Cuba

Cuban migrants: The exodus though Central America continues

Cuban migrants: The exodus continues

Facing a new rush of undocumented migrants from Cuba — with hundreds already in Costa Rica or Panama — the Costa Rican government called an urgent meeting in April 2016 with officials from the United States, Central America, Mexico, Cuba, Colombia
Up Next
Facing a new rush of undocumented migrants from Cuba — with hundreds already in Costa Rica or Panama — the Costa Rican government called an urgent meeting in April 2016 with officials from the United States, Central America, Mexico, Cuba, Colombia

The ashes from the recent Cuban migration crisis are still smoldering, and another mess is underway.

Less than a month after Costa Rica and Panama thought they had put an end to a crisis that exploded in 2015 and left more than 9,500 Cubans stranded in both countries until this March, the seeds of a new migration storm have sprouted and are prospering along the porous and fragile Costa Rica-Panama border.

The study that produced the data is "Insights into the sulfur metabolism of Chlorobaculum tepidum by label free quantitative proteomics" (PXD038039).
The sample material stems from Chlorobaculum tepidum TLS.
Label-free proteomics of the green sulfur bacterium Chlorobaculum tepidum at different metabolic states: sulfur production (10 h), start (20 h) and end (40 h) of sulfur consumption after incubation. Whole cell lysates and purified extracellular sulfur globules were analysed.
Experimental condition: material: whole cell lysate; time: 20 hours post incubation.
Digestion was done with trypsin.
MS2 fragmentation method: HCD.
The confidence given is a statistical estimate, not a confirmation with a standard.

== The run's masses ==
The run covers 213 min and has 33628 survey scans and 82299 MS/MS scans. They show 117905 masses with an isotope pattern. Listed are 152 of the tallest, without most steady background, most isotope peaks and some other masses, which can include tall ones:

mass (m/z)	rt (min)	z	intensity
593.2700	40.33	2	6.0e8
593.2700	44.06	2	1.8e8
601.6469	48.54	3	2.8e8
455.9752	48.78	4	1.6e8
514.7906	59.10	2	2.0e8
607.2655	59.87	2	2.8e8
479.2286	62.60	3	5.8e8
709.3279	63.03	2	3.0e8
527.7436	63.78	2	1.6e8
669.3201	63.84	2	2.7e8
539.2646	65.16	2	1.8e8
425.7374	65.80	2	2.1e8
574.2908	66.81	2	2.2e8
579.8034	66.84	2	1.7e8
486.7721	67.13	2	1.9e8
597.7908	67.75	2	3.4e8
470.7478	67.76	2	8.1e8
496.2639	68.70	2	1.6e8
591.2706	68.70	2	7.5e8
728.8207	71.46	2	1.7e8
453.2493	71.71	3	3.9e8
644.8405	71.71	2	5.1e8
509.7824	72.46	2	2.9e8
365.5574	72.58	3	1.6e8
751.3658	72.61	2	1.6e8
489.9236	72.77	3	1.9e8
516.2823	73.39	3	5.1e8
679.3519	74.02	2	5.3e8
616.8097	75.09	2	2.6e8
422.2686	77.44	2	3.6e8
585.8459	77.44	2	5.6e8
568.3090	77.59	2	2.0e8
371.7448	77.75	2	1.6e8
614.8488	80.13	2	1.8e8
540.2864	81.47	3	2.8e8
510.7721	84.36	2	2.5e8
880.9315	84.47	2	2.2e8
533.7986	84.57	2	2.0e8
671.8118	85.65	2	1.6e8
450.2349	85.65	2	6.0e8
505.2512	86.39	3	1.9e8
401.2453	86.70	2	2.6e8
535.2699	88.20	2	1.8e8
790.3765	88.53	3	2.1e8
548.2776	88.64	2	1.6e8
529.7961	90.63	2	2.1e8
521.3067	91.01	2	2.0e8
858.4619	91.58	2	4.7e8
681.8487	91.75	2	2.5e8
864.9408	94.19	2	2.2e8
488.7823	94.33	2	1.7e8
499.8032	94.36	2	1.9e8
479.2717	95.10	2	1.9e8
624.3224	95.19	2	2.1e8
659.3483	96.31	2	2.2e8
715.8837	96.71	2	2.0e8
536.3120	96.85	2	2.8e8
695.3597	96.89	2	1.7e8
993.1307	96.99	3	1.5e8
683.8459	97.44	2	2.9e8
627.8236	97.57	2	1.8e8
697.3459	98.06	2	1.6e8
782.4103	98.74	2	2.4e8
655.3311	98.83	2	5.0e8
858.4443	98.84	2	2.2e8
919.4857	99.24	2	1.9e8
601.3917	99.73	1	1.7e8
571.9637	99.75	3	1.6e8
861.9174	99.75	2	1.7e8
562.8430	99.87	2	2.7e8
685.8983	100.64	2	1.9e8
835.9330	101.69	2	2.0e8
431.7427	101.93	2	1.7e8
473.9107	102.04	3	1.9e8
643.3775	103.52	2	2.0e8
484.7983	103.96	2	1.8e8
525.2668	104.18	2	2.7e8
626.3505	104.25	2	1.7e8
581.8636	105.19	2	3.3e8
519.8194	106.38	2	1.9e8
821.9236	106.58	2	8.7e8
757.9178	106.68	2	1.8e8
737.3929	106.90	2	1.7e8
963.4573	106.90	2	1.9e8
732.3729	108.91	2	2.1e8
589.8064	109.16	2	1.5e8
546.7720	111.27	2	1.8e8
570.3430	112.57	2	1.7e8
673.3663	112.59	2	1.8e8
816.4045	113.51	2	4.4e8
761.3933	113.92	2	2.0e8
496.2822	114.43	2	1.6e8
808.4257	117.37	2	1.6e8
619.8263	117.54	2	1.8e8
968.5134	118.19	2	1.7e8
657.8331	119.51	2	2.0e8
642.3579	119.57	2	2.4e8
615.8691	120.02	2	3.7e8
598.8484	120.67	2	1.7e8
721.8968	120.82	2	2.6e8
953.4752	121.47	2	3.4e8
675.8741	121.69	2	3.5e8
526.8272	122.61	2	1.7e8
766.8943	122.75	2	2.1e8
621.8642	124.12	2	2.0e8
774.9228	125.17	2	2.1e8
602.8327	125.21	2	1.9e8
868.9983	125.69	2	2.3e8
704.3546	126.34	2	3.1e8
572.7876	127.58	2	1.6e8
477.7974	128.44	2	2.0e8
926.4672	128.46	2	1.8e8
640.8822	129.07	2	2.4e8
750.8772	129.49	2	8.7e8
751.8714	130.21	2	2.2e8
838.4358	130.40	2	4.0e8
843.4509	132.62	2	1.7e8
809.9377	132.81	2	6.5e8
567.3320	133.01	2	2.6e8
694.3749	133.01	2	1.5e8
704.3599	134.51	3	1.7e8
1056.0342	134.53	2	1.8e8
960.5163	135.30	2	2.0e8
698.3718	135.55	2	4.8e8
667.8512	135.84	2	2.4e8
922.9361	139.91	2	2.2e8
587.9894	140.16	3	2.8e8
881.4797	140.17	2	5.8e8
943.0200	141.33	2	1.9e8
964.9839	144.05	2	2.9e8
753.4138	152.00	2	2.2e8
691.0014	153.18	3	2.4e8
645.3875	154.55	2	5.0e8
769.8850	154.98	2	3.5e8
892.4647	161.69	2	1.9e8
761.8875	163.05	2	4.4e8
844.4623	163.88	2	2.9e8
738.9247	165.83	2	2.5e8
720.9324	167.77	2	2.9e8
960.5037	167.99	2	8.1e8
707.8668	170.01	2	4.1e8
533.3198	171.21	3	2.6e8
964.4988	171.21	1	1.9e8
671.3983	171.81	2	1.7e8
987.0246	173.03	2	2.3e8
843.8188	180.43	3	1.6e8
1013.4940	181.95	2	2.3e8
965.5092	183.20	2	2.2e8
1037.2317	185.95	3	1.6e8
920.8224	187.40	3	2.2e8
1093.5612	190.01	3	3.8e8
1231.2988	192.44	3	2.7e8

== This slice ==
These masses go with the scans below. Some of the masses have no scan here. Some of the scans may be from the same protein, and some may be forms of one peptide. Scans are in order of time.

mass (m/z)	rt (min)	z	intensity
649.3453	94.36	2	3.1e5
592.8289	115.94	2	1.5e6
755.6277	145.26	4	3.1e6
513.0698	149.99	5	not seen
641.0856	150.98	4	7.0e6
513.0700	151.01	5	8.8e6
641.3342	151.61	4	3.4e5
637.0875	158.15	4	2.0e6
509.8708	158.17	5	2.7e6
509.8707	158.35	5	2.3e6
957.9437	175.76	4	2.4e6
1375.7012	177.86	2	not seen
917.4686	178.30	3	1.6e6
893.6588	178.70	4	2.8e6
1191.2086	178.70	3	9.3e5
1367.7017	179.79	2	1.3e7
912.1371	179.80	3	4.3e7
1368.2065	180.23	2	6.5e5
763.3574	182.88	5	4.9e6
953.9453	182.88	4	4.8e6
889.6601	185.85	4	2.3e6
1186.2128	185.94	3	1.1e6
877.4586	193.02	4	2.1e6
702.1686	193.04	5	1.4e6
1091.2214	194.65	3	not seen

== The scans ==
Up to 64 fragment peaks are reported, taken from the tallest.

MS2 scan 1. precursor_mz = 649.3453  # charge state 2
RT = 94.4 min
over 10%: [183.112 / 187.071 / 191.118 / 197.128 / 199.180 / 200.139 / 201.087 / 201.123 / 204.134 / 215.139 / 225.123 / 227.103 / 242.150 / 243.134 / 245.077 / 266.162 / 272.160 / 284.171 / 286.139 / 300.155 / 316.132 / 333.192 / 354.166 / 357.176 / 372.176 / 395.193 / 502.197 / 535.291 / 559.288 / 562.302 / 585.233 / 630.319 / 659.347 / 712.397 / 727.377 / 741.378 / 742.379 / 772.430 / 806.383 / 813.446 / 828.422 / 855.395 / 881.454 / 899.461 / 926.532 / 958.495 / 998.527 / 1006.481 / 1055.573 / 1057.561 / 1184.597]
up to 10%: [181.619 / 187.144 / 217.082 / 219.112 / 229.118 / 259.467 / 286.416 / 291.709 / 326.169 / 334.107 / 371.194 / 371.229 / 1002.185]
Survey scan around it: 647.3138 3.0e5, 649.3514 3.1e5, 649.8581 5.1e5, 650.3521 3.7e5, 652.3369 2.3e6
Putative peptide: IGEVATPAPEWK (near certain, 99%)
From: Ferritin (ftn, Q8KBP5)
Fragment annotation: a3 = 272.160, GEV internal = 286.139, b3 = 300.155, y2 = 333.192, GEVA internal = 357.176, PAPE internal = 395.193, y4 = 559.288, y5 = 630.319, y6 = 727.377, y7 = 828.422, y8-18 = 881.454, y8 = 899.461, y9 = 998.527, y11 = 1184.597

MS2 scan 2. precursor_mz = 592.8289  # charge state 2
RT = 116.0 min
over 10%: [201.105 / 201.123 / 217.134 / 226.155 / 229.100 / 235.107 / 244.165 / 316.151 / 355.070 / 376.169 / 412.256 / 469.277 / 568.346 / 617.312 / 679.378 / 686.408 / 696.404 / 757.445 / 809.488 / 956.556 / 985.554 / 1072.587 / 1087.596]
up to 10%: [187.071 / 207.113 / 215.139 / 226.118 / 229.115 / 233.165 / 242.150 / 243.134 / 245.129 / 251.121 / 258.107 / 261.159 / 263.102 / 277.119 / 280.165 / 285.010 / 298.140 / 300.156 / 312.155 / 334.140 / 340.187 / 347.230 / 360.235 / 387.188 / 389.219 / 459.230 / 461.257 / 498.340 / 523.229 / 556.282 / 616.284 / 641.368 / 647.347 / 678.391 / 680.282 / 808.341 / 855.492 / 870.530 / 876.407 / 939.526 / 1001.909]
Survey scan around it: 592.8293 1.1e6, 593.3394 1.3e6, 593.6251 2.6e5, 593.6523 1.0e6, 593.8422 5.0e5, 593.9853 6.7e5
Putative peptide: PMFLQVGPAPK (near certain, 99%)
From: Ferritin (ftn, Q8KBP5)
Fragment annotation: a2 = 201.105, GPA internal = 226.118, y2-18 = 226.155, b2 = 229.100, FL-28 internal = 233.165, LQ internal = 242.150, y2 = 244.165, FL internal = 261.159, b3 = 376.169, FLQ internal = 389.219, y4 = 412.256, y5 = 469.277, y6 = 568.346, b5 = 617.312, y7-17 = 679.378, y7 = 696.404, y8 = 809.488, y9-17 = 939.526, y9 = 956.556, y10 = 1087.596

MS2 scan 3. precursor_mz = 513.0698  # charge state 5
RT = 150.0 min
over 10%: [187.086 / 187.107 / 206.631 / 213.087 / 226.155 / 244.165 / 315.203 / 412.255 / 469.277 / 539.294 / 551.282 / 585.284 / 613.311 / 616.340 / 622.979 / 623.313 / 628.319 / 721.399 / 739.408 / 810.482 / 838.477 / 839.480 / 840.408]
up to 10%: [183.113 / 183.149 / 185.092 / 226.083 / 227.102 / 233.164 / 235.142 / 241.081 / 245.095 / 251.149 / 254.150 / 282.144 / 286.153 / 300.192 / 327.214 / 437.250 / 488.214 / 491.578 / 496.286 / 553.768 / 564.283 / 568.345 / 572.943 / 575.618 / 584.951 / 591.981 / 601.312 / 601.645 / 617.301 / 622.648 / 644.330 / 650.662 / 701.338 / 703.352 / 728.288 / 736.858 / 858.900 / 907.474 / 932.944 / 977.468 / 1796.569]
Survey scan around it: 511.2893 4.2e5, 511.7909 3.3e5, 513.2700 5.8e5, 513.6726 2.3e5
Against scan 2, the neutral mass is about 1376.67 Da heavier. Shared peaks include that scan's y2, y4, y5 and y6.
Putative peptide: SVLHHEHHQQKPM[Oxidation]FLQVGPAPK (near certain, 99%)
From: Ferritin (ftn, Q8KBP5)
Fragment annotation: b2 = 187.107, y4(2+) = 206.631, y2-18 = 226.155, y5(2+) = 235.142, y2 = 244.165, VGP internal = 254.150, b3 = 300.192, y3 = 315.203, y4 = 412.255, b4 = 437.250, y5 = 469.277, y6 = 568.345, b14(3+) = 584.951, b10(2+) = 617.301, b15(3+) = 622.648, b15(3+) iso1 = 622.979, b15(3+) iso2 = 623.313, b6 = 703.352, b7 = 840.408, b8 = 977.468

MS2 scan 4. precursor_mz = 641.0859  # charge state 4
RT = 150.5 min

Unlike the previous crunch, however, the migrants now are not only Cubans arriving from Ecuador via Colombia but also undocumented African and Asian migrants coming from Brazil and seeking to enter the United States. But Cubans make up the largest number of migrants in transit.

There are thousands of Cubans living in Ecuador who want to move on to the United States

Carmen Muñoz, Costa Rica’s deputy government minister

“There are thousands of Cubans living in Ecuador who want to move on to the United States,” Carmen Muñoz, Costa Rica’s deputy government minister, said in an interview with el Nuevo Herald. “We must not allow the Cubans to fall into the hands of smuggling gangs or networks,” she said.

Muñoz noted that human smugglers known as coyotes continue to take money from undocumented migrants to guide them past land and maritime borders from Ecuador to the Mexican border with the United States.

“The Cubans are still moving through the continent. All our countries have very porous borders that attract smugglers of souls and other illegal items. Of course, where any type of merchandise can slip through, people also can slip through,” Muñoz added.

According to a report by Panama’s Migration Service with updated data through April 6, at least 2,723 Cuban migrants have been detained in that country.